A blog about one woman's journey to Merida

Monday, February 25, 2013

What Brings You to Merida?

I've wondered why so many people have chosen to make Merida their new home. 

Is it to get away from a seemingly hopeless economy?  Political dissatisfaction?  Are income and real estate taxes pushing them out?  Is it to live a simpler way of life?  Cost of living?  The Arts and History?  Adventure? Weather?

I fell in love with Mexico in the mid-eighties.  It wasn't the blue waters of the Caribbean, sun and sand. The people and history are what drew me in.  I've never felt more at home in a place. 

On the afternoon of my very first visit in 1986, I boarded a bus for Chichen Itza.  Not a tour bus...just the type the locals take.  I was the only gringa on board and it was late at night.  I had told the bus driver I wanted to go to the Mayaland Hotel.  (Back then it cost $39 a night and that included breakfast and dinner). 

Well, at about 11:00 pm the woman sitting next to me pointed behind us and said "el hotel esta ahi", warning me the the driver had just bypassed my hotel.  I rushed to the driver to tell him that he had missed the entrance, and he told me very gruffly "el hotel esta cerrado".  Back then the only road leading to and from Chichen Itza was too narrow for a bus to make a u-turn.  Before I had a chance to argue, he pulled over in the village of Piste, opened the door, took out my bag from under the bus and told me to "take a taxi"!

Piste is a lovely place, but at 11:15 at night, alone it can be very intimidating.  Not three minutes after being left on the street, I was approached by a man who asked if I needed a taxi.  My first thought was that I was being set up...that this stranger was somehow related to the driver and I was going to supplement his income.

I had read that you always negotiate the price of a cab in Mexico before you get in the car so I asked "how much?"  His reply?  Two dollars!   He was so apologetic for the behavior of the bus driver and, when we arrived at the hotel, insisted on waiting to make sure I was able to check in so late in the evening.  I thanked him over and over and handed him $20 dollars...after all he had rescued me, hadn't he?  He refused the money and said something that I will always remember.  "El gusto es mio".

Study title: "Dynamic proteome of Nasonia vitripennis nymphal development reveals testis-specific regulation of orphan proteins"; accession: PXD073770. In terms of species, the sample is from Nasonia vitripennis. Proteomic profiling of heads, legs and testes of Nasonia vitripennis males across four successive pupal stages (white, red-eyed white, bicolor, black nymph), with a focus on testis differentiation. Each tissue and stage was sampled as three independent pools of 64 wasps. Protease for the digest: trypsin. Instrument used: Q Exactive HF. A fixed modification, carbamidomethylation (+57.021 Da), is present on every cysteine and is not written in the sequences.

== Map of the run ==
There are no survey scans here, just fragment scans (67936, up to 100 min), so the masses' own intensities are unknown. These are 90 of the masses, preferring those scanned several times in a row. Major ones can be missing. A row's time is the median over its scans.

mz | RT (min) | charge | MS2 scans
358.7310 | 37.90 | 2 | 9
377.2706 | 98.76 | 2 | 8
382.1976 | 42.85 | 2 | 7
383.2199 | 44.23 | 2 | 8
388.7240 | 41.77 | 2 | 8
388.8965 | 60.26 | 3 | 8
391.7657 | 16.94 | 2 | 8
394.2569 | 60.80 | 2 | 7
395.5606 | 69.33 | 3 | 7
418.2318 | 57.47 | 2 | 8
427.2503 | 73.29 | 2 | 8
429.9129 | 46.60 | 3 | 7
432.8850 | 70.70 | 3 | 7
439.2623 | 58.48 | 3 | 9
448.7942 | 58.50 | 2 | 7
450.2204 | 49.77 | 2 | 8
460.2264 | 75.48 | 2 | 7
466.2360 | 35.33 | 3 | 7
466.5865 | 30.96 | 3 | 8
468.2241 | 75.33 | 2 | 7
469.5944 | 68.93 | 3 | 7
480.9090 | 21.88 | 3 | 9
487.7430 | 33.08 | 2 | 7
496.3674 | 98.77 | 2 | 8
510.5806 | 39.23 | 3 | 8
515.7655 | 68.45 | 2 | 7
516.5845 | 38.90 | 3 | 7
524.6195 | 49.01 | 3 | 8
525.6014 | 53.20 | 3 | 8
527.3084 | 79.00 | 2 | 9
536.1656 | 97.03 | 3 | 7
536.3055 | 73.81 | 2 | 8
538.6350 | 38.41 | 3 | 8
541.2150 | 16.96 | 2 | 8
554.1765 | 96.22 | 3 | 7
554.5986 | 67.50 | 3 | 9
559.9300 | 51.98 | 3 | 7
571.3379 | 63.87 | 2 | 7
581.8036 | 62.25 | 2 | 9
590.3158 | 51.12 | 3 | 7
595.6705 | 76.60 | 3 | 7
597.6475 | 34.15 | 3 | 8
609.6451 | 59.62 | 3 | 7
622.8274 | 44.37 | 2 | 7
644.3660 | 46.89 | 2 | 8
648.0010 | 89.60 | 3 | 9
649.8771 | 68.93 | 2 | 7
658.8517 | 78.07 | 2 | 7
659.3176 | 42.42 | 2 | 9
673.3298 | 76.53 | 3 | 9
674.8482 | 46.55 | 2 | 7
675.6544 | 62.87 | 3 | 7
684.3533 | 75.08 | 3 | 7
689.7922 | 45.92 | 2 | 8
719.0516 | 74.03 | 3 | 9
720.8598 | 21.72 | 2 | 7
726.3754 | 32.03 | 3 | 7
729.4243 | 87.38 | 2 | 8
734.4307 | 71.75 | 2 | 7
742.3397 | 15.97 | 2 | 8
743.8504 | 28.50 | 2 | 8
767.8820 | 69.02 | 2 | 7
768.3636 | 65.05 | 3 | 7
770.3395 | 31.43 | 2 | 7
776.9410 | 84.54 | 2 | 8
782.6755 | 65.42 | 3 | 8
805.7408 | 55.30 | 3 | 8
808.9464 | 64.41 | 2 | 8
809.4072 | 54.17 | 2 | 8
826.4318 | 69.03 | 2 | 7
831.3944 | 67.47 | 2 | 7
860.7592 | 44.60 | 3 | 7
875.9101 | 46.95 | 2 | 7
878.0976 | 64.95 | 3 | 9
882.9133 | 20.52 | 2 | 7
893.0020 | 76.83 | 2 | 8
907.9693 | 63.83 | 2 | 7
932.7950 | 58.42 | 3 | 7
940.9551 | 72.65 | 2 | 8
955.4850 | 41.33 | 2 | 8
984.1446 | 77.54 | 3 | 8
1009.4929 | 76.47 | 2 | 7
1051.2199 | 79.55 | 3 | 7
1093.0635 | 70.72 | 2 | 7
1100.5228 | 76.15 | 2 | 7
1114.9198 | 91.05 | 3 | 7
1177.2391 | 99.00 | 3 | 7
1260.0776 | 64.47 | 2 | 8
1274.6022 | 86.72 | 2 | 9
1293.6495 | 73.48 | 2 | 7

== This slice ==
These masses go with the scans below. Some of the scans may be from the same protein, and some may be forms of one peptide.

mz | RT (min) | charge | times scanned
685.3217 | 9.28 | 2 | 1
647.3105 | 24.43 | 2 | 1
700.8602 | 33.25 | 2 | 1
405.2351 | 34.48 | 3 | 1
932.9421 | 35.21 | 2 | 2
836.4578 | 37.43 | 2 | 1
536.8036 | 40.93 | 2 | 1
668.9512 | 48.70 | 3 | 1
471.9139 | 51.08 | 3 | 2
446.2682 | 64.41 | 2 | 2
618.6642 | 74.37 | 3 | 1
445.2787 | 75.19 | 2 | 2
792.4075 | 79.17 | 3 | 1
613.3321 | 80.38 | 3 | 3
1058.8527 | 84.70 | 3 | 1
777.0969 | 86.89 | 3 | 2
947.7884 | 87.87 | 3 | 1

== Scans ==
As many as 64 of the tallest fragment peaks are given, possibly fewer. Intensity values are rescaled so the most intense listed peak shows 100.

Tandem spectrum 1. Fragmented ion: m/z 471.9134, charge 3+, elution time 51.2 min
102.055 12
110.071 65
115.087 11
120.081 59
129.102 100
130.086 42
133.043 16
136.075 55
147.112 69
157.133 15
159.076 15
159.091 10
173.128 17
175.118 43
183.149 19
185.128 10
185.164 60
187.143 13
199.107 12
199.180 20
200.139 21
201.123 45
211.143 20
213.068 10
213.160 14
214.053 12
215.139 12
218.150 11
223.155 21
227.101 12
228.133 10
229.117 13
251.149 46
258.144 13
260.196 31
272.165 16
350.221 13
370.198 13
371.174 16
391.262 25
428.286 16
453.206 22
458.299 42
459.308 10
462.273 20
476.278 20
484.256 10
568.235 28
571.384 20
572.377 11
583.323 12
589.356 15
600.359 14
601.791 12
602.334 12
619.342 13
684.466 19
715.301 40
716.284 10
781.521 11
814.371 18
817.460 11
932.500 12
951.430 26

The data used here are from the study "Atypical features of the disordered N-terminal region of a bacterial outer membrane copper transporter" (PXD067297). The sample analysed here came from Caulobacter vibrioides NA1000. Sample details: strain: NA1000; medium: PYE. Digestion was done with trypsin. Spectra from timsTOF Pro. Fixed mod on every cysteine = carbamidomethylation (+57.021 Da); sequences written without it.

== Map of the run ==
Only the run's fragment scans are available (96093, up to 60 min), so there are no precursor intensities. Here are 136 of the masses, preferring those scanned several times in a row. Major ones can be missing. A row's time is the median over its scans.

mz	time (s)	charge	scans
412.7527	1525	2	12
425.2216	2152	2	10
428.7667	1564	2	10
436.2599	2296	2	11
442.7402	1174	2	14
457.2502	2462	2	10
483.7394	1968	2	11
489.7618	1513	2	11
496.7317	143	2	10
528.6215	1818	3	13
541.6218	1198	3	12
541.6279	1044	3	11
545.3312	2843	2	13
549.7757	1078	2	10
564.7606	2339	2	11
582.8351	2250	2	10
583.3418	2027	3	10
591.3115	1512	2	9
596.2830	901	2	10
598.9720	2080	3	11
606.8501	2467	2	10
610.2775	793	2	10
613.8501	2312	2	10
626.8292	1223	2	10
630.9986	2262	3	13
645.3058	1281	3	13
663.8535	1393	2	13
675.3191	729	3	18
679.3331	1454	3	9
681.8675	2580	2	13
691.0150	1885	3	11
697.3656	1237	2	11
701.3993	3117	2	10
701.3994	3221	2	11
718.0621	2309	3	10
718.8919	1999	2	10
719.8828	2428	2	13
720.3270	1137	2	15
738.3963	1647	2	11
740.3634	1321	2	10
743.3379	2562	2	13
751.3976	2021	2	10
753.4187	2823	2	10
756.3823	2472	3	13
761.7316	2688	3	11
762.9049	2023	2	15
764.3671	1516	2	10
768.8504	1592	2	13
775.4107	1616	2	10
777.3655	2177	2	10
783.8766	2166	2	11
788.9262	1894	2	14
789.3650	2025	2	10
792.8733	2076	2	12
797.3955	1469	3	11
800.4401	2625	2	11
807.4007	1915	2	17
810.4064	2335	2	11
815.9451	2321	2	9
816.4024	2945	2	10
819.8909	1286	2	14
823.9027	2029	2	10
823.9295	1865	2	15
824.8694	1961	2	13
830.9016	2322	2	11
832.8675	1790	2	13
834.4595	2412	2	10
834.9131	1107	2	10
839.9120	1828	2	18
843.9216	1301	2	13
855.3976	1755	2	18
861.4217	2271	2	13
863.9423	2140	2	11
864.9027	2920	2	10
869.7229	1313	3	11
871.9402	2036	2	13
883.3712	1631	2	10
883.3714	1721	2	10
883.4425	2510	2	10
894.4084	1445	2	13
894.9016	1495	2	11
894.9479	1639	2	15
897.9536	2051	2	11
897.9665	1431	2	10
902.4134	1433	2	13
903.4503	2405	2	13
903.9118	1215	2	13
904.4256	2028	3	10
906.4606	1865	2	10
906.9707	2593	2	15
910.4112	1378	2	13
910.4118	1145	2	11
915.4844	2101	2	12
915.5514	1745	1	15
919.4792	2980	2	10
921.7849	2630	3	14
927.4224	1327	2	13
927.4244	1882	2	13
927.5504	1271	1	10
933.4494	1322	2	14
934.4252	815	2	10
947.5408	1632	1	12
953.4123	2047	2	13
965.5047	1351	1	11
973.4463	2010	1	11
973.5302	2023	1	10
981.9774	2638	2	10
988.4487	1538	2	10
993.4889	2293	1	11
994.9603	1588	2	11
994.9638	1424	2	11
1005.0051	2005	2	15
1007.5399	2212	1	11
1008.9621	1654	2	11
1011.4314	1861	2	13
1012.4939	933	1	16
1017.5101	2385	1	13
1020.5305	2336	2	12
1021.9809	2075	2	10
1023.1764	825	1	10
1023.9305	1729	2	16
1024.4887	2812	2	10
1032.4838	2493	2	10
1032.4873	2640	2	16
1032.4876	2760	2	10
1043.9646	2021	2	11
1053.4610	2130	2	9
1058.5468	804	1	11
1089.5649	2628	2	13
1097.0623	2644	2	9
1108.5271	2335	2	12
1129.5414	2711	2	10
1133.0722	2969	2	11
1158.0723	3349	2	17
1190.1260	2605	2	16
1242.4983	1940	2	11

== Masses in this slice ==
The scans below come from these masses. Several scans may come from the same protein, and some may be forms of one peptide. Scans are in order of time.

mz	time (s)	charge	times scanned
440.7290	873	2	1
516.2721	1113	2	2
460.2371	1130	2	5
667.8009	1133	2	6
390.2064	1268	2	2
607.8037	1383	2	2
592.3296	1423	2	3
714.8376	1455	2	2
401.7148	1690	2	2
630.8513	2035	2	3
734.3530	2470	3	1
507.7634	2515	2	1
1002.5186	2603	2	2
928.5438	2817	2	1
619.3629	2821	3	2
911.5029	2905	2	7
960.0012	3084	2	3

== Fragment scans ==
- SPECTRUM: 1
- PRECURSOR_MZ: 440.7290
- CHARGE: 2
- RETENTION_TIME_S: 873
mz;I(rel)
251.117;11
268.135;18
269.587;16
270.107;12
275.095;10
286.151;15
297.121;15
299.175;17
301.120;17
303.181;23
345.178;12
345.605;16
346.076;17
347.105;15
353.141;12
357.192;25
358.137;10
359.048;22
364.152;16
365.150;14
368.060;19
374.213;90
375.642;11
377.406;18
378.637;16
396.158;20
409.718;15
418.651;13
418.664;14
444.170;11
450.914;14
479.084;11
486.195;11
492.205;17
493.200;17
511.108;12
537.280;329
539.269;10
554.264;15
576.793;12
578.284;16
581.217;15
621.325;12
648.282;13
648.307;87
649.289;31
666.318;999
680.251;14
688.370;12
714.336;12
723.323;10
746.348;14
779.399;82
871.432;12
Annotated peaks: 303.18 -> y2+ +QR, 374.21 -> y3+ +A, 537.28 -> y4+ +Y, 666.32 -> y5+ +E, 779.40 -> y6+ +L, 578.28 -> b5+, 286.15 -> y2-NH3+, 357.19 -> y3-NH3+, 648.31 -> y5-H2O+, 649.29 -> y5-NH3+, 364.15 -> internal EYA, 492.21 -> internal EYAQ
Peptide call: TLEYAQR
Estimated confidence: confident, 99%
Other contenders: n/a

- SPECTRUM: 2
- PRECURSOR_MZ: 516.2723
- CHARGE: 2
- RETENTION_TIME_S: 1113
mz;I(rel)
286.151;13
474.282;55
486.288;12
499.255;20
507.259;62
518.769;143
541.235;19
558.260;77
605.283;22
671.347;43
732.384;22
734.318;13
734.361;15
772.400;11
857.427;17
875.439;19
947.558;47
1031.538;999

We here those words often from people in the service industry, but never are they as sincere and heartfelt as when they are uttered in Mexico.

That's where and when my love affair started  Twenty-seven years later, I'm still in love.

I have friends and family here and living on the Hudson is beautiful...but Merida is waiting for me.  I know I'll be happy. I can feel it.

So, tell me...What brings you to Merida?

Saturday, February 16, 2013

Where Do I Go From Here?

Now that the closing on my Merida nest seems eminent, I'm starting to give lots of thought to what comes next.
I kind of like the idea of leaving things the way they are.  The house seems to have worked well for the previous owners and who am I to second guess someone who has lived longer in Merida than I could ever hope to?  For now things can stay the way they are.

I've made a list of what changes I'd like to make. Fortunately, most of them are constructive, not destructive.  No walls need to be torn down and there's no need to reinvent the wheel.

I'd like to: 
  • Paint and polish the facade

Light grey with white accents

  • Change out the glass in the front door to white frosted, UV glass
  • Paint the hallway, kitchen, bath and second bedroom

Will go more neutral with colors
  • Replace the hot water heater
  • Have the tinaco checked and replaced if needed
  • Install ceiling fans
  • Replace the non-working mini split in the bedroom
  • Landscape the courtyard
Second bath out back

  • Installed a raised pond with seating in the courtyard

Half view of the patio where the pond and seating will go

  • Build seating and planters along one wall in the courtyard that incorporates hiding the propane tank
  • Repair the small cracks on roof and reseal it, even though it looks pretty good
  • Purchase appliances...need stove top, fridge, etc.